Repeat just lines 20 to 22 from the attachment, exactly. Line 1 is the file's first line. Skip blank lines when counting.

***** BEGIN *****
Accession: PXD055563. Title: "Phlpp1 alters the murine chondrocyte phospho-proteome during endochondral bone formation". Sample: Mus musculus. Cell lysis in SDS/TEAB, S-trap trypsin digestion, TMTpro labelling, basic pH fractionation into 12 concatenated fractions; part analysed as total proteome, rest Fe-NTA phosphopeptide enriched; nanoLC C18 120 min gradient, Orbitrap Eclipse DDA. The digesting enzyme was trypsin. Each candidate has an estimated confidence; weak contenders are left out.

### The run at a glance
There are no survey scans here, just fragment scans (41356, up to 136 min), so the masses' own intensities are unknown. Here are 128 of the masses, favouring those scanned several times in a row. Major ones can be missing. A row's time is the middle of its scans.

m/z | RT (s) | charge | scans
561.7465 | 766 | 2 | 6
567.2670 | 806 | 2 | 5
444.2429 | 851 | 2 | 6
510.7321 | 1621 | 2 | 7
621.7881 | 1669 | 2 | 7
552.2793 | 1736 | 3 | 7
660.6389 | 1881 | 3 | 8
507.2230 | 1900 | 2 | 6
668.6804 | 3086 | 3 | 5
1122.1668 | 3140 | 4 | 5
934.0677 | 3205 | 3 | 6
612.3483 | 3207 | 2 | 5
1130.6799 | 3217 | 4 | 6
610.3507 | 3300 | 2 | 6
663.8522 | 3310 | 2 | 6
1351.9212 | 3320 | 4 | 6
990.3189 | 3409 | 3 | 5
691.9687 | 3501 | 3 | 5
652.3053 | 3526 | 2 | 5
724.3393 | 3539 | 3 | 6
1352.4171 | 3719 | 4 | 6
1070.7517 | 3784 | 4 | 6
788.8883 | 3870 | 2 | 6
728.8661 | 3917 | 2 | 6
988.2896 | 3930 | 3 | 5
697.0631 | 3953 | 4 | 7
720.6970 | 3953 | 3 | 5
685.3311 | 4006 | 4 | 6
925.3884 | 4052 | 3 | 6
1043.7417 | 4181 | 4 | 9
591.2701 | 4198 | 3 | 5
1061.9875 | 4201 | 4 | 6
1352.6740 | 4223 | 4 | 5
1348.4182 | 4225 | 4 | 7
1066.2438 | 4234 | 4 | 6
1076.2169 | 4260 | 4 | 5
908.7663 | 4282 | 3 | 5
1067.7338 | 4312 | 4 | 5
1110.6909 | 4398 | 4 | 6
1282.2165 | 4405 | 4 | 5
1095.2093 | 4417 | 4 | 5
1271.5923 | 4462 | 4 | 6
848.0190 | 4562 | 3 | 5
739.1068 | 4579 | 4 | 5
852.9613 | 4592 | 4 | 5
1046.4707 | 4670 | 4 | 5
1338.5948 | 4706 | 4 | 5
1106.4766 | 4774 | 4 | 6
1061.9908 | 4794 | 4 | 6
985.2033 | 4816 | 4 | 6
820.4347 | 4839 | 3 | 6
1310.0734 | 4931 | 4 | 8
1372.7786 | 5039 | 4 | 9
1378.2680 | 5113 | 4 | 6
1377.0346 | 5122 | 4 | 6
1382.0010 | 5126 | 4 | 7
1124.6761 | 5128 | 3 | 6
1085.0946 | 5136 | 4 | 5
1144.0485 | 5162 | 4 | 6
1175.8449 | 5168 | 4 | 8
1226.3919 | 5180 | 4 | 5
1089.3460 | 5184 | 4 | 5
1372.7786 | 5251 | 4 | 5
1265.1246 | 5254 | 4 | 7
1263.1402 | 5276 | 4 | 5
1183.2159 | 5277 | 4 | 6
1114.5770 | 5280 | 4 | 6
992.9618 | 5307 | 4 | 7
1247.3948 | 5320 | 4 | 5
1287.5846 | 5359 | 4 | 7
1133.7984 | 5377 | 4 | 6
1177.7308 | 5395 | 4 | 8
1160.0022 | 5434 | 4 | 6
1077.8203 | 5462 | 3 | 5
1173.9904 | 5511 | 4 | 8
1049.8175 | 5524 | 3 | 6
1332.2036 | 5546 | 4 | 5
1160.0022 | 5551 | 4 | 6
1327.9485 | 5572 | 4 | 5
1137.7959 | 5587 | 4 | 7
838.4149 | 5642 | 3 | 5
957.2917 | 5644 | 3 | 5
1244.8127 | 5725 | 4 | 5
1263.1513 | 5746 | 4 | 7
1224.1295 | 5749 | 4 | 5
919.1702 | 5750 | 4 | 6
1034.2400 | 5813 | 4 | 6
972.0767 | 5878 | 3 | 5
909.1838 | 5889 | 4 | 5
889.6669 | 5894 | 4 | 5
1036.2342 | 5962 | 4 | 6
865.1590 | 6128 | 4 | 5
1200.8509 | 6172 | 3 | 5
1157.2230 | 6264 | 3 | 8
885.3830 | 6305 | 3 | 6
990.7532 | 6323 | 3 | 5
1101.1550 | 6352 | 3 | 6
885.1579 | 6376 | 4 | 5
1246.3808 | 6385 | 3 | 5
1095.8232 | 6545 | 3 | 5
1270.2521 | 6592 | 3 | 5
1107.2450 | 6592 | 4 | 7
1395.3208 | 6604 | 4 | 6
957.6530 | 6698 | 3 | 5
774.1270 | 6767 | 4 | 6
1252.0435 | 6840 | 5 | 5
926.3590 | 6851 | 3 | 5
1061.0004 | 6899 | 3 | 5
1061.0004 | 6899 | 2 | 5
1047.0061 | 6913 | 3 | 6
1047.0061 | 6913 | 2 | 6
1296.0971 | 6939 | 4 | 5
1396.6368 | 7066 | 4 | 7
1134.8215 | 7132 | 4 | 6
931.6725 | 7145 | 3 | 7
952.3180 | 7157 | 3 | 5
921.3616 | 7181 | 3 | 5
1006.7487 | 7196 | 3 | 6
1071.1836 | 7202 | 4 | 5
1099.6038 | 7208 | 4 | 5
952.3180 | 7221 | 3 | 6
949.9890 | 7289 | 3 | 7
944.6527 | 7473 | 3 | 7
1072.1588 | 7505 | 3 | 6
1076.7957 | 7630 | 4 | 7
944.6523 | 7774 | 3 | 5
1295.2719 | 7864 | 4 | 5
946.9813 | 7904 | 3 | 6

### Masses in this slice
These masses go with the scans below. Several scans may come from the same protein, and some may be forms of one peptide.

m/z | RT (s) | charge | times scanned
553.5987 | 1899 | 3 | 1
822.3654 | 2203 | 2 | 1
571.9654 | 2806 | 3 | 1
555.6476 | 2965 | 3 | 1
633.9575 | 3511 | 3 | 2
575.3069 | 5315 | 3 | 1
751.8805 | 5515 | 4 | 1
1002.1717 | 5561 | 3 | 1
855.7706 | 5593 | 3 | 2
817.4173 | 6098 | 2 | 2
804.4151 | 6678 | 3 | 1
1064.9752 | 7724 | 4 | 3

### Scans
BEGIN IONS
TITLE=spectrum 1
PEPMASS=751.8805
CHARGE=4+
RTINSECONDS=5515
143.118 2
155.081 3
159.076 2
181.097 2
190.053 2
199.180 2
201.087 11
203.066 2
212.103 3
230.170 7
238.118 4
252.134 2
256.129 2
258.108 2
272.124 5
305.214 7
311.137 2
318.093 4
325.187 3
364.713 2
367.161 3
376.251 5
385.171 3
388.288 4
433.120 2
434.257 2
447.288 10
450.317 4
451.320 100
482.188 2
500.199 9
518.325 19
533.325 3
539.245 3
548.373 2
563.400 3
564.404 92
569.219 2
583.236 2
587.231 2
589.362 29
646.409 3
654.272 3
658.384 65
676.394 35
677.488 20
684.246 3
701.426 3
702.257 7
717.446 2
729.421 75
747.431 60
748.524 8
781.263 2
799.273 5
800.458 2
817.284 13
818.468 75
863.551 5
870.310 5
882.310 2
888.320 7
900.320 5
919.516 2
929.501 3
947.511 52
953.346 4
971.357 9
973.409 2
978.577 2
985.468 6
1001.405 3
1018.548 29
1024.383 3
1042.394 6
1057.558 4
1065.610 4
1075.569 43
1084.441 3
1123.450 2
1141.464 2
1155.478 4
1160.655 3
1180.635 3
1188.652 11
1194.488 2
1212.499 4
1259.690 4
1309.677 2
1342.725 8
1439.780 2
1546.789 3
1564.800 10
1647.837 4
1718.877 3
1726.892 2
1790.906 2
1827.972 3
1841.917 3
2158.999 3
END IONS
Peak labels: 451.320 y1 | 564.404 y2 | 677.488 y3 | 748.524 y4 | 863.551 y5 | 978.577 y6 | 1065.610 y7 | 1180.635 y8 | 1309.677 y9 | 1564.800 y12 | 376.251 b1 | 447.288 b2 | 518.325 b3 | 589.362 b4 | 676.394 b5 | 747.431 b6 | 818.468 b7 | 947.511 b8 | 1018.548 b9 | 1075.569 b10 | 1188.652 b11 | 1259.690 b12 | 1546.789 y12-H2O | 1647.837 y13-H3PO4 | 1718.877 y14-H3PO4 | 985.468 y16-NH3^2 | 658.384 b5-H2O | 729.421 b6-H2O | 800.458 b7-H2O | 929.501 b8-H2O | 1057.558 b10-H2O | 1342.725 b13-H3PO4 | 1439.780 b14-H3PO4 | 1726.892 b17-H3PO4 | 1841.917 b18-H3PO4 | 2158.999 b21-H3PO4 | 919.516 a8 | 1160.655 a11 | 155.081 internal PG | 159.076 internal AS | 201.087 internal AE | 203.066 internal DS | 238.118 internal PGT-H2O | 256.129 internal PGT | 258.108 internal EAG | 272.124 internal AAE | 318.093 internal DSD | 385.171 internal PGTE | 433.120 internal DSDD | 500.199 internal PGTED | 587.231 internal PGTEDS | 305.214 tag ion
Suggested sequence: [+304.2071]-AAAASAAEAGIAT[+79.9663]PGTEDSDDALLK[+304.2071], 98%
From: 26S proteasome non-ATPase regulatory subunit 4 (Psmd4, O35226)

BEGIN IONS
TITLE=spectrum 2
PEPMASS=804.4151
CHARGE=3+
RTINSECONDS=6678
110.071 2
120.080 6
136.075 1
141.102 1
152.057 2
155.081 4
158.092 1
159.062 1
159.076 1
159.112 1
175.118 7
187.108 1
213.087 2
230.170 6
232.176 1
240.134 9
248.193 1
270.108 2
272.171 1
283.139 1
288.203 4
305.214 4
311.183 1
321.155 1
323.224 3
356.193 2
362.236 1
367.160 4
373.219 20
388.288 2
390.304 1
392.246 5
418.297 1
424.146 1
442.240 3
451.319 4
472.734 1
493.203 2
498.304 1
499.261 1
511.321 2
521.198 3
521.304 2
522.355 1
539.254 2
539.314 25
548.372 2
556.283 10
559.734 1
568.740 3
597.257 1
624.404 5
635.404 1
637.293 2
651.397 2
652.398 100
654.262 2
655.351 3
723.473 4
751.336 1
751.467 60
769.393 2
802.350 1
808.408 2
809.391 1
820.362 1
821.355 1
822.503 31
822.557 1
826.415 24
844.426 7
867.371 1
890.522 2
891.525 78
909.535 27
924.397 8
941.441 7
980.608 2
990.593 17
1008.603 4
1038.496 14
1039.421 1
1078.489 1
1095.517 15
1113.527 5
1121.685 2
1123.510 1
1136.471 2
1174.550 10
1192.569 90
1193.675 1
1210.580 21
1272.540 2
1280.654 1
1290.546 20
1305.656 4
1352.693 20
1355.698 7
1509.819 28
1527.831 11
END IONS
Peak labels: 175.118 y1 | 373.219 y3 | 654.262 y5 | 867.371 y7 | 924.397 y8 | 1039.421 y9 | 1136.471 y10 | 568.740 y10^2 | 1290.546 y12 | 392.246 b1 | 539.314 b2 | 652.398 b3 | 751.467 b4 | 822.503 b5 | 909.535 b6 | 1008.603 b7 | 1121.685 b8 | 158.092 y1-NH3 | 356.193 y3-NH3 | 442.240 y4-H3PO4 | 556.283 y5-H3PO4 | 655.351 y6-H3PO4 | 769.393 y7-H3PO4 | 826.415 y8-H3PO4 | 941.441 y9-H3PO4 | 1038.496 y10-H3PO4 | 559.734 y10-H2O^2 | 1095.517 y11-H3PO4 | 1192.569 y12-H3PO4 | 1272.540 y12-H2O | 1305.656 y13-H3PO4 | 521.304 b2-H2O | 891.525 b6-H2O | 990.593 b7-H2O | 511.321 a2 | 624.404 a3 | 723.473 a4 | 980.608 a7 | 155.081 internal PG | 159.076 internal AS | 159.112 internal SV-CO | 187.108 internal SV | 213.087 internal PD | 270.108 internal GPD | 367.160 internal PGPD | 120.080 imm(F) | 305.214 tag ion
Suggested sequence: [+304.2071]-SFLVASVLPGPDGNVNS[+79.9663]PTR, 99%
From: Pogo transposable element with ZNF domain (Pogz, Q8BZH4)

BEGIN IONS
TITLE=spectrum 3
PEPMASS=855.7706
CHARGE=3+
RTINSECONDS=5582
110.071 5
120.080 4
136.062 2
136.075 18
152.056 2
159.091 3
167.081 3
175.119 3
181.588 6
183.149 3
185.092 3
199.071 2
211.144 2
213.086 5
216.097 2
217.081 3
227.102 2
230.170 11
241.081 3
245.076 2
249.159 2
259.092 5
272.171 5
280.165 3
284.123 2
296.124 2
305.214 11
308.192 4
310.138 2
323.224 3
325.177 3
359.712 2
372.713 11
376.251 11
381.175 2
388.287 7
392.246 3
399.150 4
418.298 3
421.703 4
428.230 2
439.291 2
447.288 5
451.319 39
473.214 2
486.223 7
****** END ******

1351.9212 | 3320 | 4 | 6
990.3189 | 3409 | 3 | 5
691.9687 | 3501 | 3 | 5